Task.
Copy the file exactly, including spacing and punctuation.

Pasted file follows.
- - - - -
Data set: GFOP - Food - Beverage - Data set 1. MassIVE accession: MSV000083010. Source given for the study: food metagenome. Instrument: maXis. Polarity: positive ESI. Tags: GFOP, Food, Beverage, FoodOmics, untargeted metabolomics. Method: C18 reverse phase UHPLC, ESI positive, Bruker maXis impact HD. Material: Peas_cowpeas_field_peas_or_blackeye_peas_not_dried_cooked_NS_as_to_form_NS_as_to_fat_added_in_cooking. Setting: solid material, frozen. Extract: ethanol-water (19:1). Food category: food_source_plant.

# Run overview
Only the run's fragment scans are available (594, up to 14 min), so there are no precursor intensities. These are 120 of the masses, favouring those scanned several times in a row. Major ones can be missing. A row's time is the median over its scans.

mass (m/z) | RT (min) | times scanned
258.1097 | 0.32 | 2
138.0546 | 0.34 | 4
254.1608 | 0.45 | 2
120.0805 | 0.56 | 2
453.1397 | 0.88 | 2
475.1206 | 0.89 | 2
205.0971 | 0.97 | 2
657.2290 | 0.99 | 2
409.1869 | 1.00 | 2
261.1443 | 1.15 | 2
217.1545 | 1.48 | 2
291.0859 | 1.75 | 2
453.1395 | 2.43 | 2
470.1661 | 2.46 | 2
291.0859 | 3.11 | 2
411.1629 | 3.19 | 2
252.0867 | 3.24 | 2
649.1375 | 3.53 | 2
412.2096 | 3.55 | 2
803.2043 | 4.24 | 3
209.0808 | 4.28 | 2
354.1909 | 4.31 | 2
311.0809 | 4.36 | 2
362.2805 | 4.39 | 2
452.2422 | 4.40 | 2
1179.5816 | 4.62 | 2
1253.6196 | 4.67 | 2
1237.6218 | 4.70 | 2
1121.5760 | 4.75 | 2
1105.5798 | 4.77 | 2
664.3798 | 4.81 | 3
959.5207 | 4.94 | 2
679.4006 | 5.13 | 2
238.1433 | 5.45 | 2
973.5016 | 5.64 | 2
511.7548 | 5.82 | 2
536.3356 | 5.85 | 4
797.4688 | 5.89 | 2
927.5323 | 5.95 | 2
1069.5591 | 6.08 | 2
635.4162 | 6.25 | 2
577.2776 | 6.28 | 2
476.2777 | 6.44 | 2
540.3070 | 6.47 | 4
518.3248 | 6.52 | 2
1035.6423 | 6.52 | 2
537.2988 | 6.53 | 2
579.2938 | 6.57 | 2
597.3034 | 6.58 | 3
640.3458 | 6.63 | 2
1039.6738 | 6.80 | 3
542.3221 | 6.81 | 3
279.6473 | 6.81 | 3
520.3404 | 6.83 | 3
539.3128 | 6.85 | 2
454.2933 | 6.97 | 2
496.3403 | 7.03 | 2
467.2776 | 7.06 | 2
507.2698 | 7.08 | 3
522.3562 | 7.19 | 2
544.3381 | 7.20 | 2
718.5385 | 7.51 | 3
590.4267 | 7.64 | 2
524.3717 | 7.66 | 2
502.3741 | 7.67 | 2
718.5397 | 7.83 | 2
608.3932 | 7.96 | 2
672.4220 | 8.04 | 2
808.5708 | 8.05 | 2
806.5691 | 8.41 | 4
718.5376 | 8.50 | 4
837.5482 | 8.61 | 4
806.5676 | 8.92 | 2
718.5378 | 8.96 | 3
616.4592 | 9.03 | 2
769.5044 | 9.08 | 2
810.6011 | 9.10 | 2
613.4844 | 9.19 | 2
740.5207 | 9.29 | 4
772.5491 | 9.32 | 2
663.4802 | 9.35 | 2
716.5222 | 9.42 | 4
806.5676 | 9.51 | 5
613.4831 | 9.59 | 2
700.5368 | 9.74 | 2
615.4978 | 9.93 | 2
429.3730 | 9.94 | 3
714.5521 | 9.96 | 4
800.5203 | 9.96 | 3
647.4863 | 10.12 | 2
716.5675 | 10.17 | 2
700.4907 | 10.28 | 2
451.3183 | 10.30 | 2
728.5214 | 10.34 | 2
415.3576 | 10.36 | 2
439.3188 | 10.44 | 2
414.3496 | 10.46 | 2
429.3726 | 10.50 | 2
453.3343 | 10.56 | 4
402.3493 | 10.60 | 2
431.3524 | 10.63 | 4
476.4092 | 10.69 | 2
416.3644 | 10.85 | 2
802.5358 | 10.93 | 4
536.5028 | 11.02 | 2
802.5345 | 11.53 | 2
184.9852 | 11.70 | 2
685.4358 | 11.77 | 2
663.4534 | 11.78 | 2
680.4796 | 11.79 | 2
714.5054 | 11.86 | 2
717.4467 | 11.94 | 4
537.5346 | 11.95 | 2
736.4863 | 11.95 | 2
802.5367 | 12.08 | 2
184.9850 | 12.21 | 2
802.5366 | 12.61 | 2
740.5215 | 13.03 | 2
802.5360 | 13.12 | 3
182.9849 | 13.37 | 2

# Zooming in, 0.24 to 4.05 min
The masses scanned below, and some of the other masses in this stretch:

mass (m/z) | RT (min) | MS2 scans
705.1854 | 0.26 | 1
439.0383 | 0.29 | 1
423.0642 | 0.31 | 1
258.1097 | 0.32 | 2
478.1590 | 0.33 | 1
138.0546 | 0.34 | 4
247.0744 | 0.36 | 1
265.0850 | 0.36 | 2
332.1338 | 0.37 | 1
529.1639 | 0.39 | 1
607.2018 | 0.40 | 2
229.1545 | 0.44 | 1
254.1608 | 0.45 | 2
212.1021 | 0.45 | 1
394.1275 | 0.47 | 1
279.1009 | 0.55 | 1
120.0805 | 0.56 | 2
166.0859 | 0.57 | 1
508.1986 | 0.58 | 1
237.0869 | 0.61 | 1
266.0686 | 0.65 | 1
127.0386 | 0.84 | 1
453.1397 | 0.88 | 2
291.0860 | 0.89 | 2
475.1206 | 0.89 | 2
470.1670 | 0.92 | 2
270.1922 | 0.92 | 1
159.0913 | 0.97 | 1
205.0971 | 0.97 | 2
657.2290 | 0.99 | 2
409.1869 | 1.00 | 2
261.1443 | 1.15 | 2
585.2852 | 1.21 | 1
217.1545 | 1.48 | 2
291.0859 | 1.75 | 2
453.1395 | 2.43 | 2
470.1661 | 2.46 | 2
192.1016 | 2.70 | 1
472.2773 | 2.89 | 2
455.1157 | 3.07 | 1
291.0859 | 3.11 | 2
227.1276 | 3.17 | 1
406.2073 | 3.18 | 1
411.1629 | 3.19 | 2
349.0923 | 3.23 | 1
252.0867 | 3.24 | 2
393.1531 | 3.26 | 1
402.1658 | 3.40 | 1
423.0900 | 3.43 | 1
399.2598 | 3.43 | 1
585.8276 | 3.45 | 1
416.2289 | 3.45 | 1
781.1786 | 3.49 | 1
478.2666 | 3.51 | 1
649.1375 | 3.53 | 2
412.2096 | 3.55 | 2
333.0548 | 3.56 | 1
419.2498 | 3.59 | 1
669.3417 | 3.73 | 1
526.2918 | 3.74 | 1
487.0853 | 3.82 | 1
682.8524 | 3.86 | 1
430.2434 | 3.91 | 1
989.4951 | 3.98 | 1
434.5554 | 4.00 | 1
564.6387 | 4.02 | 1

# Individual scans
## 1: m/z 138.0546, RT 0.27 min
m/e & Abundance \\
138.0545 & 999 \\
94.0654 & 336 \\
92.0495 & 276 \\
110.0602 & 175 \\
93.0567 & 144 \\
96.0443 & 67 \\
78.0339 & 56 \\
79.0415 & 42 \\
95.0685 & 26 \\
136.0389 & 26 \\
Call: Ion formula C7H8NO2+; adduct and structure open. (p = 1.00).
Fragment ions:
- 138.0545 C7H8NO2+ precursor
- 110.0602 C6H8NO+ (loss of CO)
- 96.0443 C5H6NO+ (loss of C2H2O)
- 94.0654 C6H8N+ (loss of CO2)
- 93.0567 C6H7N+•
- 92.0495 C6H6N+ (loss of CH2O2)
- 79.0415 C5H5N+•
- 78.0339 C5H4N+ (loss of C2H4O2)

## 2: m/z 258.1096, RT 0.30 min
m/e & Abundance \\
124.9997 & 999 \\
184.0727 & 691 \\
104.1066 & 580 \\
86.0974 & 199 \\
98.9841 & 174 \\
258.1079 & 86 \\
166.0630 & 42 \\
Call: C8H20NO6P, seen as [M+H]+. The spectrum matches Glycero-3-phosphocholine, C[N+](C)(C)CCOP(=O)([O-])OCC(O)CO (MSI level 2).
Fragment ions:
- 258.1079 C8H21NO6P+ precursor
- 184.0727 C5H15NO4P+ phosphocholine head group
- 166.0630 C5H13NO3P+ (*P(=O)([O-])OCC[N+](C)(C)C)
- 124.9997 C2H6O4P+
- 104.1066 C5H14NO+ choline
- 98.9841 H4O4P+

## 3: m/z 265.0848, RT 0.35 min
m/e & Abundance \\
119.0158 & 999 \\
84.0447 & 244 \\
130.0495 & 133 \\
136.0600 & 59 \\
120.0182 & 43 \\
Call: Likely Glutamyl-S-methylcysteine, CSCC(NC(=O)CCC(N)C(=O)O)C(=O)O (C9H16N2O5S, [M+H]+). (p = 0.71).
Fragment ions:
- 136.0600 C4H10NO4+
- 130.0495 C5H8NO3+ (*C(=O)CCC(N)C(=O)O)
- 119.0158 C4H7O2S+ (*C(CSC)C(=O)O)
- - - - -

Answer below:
Data set: GFOP - Food - Beverage - Data set 1. MassIVE accession: MSV000083010. Source given for the study: food metagenome. Instrument: maXis. Polarity: positive ESI. Tags: GFOP, Food, Beverage, FoodOmics, untargeted metabolomics. Method: C18 reverse phase UHPLC, ESI positive, Bruker maXis impact HD. Material: Peas_cowpeas_field_peas_or_blackeye_peas_not_dried_cooked_NS_as_to_form_NS_as_to_fat_added_in_cooking. Setting: solid material, frozen. Extract: ethanol-water (19:1). Food category: food_source_plant.

# Run overview
Only the run's fragment scans are available (594, up to 14 min), so there are no precursor intensities. These are 120 of the masses, favouring those scanned several times in a row. Major ones can be missing. A row's time is the median over its scans.

mass (m/z) | RT (min) | times scanned
258.1097 | 0.32 | 2
138.0546 | 0.34 | 4
254.1608 | 0.45 | 2
120.0805 | 0.56 | 2
453.1397 | 0.88 | 2
475.1206 | 0.89 | 2
205.0971 | 0.97 | 2
657.2290 | 0.99 | 2
409.1869 | 1.00 | 2
261.1443 | 1.15 | 2
217.1545 | 1.48 | 2
291.0859 | 1.75 | 2
453.1395 | 2.43 | 2
470.1661 | 2.46 | 2
291.0859 | 3.11 | 2
411.1629 | 3.19 | 2
252.0867 | 3.24 | 2
649.1375 | 3.53 | 2
412.2096 | 3.55 | 2
803.2043 | 4.24 | 3
209.0808 | 4.28 | 2
354.1909 | 4.31 | 2
311.0809 | 4.36 | 2
362.2805 | 4.39 | 2
452.2422 | 4.40 | 2
1179.5816 | 4.62 | 2
1253.6196 | 4.67 | 2
1237.6218 | 4.70 | 2
1121.5760 | 4.75 | 2
1105.5798 | 4.77 | 2
664.3798 | 4.81 | 3
959.5207 | 4.94 | 2
679.4006 | 5.13 | 2
238.1433 | 5.45 | 2
973.5016 | 5.64 | 2
511.7548 | 5.82 | 2
536.3356 | 5.85 | 4
797.4688 | 5.89 | 2
927.5323 | 5.95 | 2
1069.5591 | 6.08 | 2
635.4162 | 6.25 | 2
577.2776 | 6.28 | 2
476.2777 | 6.44 | 2
540.3070 | 6.47 | 4
518.3248 | 6.52 | 2
1035.6423 | 6.52 | 2
537.2988 | 6.53 | 2
579.2938 | 6.57 | 2
597.3034 | 6.58 | 3
640.3458 | 6.63 | 2
1039.6738 | 6.80 | 3
542.3221 | 6.81 | 3
279.6473 | 6.81 | 3
520.3404 | 6.83 | 3
539.3128 | 6.85 | 2
454.2933 | 6.97 | 2
496.3403 | 7.03 | 2
467.2776 | 7.06 | 2
507.2698 | 7.08 | 3
522.3562 | 7.19 | 2
544.3381 | 7.20 | 2
718.5385 | 7.51 | 3
590.4267 | 7.64 | 2
524.3717 | 7.66 | 2
502.3741 | 7.67 | 2
718.5397 | 7.83 | 2
608.3932 | 7.96 | 2
672.4220 | 8.04 | 2
808.5708 | 8.05 | 2
806.5691 | 8.41 | 4
718.5376 | 8.50 | 4
837.5482 | 8.61 | 4
806.5676 | 8.92 | 2
718.5378 | 8.96 | 3
616.4592 | 9.03 | 2
769.5044 | 9.08 | 2
810.6011 | 9.10 | 2
613.4844 | 9.19 | 2
740.5207 | 9.29 | 4
772.5491 | 9.32 | 2
663.4802 | 9.35 | 2
716.5222 | 9.42 | 4
806.5676 | 9.51 | 5
613.4831 | 9.59 | 2
700.5368 | 9.74 | 2
615.4978 | 9.93 | 2
429.3730 | 9.94 | 3
714.5521 | 9.96 | 4
800.5203 | 9.96 | 3
647.4863 | 10.12 | 2
716.5675 | 10.17 | 2
700.4907 | 10.28 | 2
451.3183 | 10.30 | 2
728.5214 | 10.34 | 2
415.3576 | 10.36 | 2
439.3188 | 10.44 | 2
414.3496 | 10.46 | 2
429.3726 | 10.50 | 2
453.3343 | 10.56 | 4
402.3493 | 10.60 | 2
431.3524 | 10.63 | 4
476.4092 | 10.69 | 2
416.3644 | 10.85 | 2
802.5358 | 10.93 | 4
536.5028 | 11.02 | 2
802.5345 | 11.53 | 2
184.9852 | 11.70 | 2
685.4358 | 11.77 | 2
663.4534 | 11.78 | 2
680.4796 | 11.79 | 2
714.5054 | 11.86 | 2
717.4467 | 11.94 | 4
537.5346 | 11.95 | 2
736.4863 | 11.95 | 2
802.5367 | 12.08 | 2
184.9850 | 12.21 | 2
802.5366 | 12.61 | 2
740.5215 | 13.03 | 2
802.5360 | 13.12 | 3
182.9849 | 13.37 | 2

# Zooming in, 0.24 to 4.05 min
The masses scanned below, and some of the other masses in this stretch:

mass (m/z) | RT (min) | MS2 scans
705.1854 | 0.26 | 1
439.0383 | 0.29 | 1
423.0642 | 0.31 | 1
258.1097 | 0.32 | 2
478.1590 | 0.33 | 1
138.0546 | 0.34 | 4
247.0744 | 0.36 | 1
265.0850 | 0.36 | 2
332.1338 | 0.37 | 1
529.1639 | 0.39 | 1
607.2018 | 0.40 | 2
229.1545 | 0.44 | 1
254.1608 | 0.45 | 2
212.1021 | 0.45 | 1
394.1275 | 0.47 | 1
279.1009 | 0.55 | 1
120.0805 | 0.56 | 2
166.0859 | 0.57 | 1
508.1986 | 0.58 | 1
237.0869 | 0.61 | 1
266.0686 | 0.65 | 1
127.0386 | 0.84 | 1
453.1397 | 0.88 | 2
291.0860 | 0.89 | 2
475.1206 | 0.89 | 2
470.1670 | 0.92 | 2
270.1922 | 0.92 | 1
159.0913 | 0.97 | 1
205.0971 | 0.97 | 2
657.2290 | 0.99 | 2
409.1869 | 1.00 | 2
261.1443 | 1.15 | 2
585.2852 | 1.21 | 1
217.1545 | 1.48 | 2
291.0859 | 1.75 | 2
453.1395 | 2.43 | 2
470.1661 | 2.46 | 2
192.1016 | 2.70 | 1
472.2773 | 2.89 | 2
455.1157 | 3.07 | 1
291.0859 | 3.11 | 2
227.1276 | 3.17 | 1
406.2073 | 3.18 | 1
411.1629 | 3.19 | 2
349.0923 | 3.23 | 1
252.0867 | 3.24 | 2
393.1531 | 3.26 | 1
402.1658 | 3.40 | 1
423.0900 | 3.43 | 1
399.2598 | 3.43 | 1
585.8276 | 3.45 | 1
416.2289 | 3.45 | 1
781.1786 | 3.49 | 1
478.2666 | 3.51 | 1
649.1375 | 3.53 | 2
412.2096 | 3.55 | 2
333.0548 | 3.56 | 1
419.2498 | 3.59 | 1
669.3417 | 3.73 | 1
526.2918 | 3.74 | 1
487.0853 | 3.82 | 1
682.8524 | 3.86 | 1
430.2434 | 3.91 | 1
989.4951 | 3.98 | 1
434.5554 | 4.00 | 1
564.6387 | 4.02 | 1

# Individual scans
## 1: m/z 138.0546, RT 0.27 min
m/e & Abundance \\
138.0545 & 999 \\
94.0654 & 336 \\
92.0495 & 276 \\
110.0602 & 175 \\
93.0567 & 144 \\
96.0443 & 67 \\
78.0339 & 56 \\
79.0415 & 42 \\
95.0685 & 26 \\
136.0389 & 26 \\
Call: Ion formula C7H8NO2+; adduct and structure open. (p = 1.00).
Fragment ions:
- 138.0545 C7H8NO2+ precursor
- 110.0602 C6H8NO+ (loss of CO)
- 96.0443 C5H6NO+ (loss of C2H2O)
- 94.0654 C6H8N+ (loss of CO2)
- 93.0567 C6H7N+•
- 92.0495 C6H6N+ (loss of CH2O2)
- 79.0415 C5H5N+•
- 78.0339 C5H4N+ (loss of C2H4O2)

## 2: m/z 258.1096, RT 0.30 min
m/e & Abundance \\
124.9997 & 999 \\
184.0727 & 691 \\
104.1066 & 580 \\
86.0974 & 199 \\
98.9841 & 174 \\
258.1079 & 86 \\
166.0630 & 42 \\
Call: C8H20NO6P, seen as [M+H]+. The spectrum matches Glycero-3-phosphocholine, C[N+](C)(C)CCOP(=O)([O-])OCC(O)CO (MSI level 2).
Fragment ions:
- 258.1079 C8H21NO6P+ precursor
- 184.0727 C5H15NO4P+ phosphocholine head group
- 166.0630 C5H13NO3P+ (*P(=O)([O-])OCC[N+](C)(C)C)
- 124.9997 C2H6O4P+
- 104.1066 C5H14NO+ choline
- 98.9841 H4O4P+

## 3: m/z 265.0848, RT 0.35 min
m/e & Abundance \\
119.0158 & 999 \\
84.0447 & 244 \\
130.0495 & 133 \\
136.0600 & 59 \\
120.0182 & 43 \\
Call: Likely Glutamyl-S-methylcysteine, CSCC(NC(=O)CCC(N)C(=O)O)C(=O)O (C9H16N2O5S, [M+H]+). (p = 0.71).
Fragment ions:
- 136.0600 C4H10NO4+
- 130.0495 C5H8NO3+ (*C(=O)CCC(N)C(=O)O)
- 119.0158 C4H7O2S+ (*C(CSC)C(=O)O)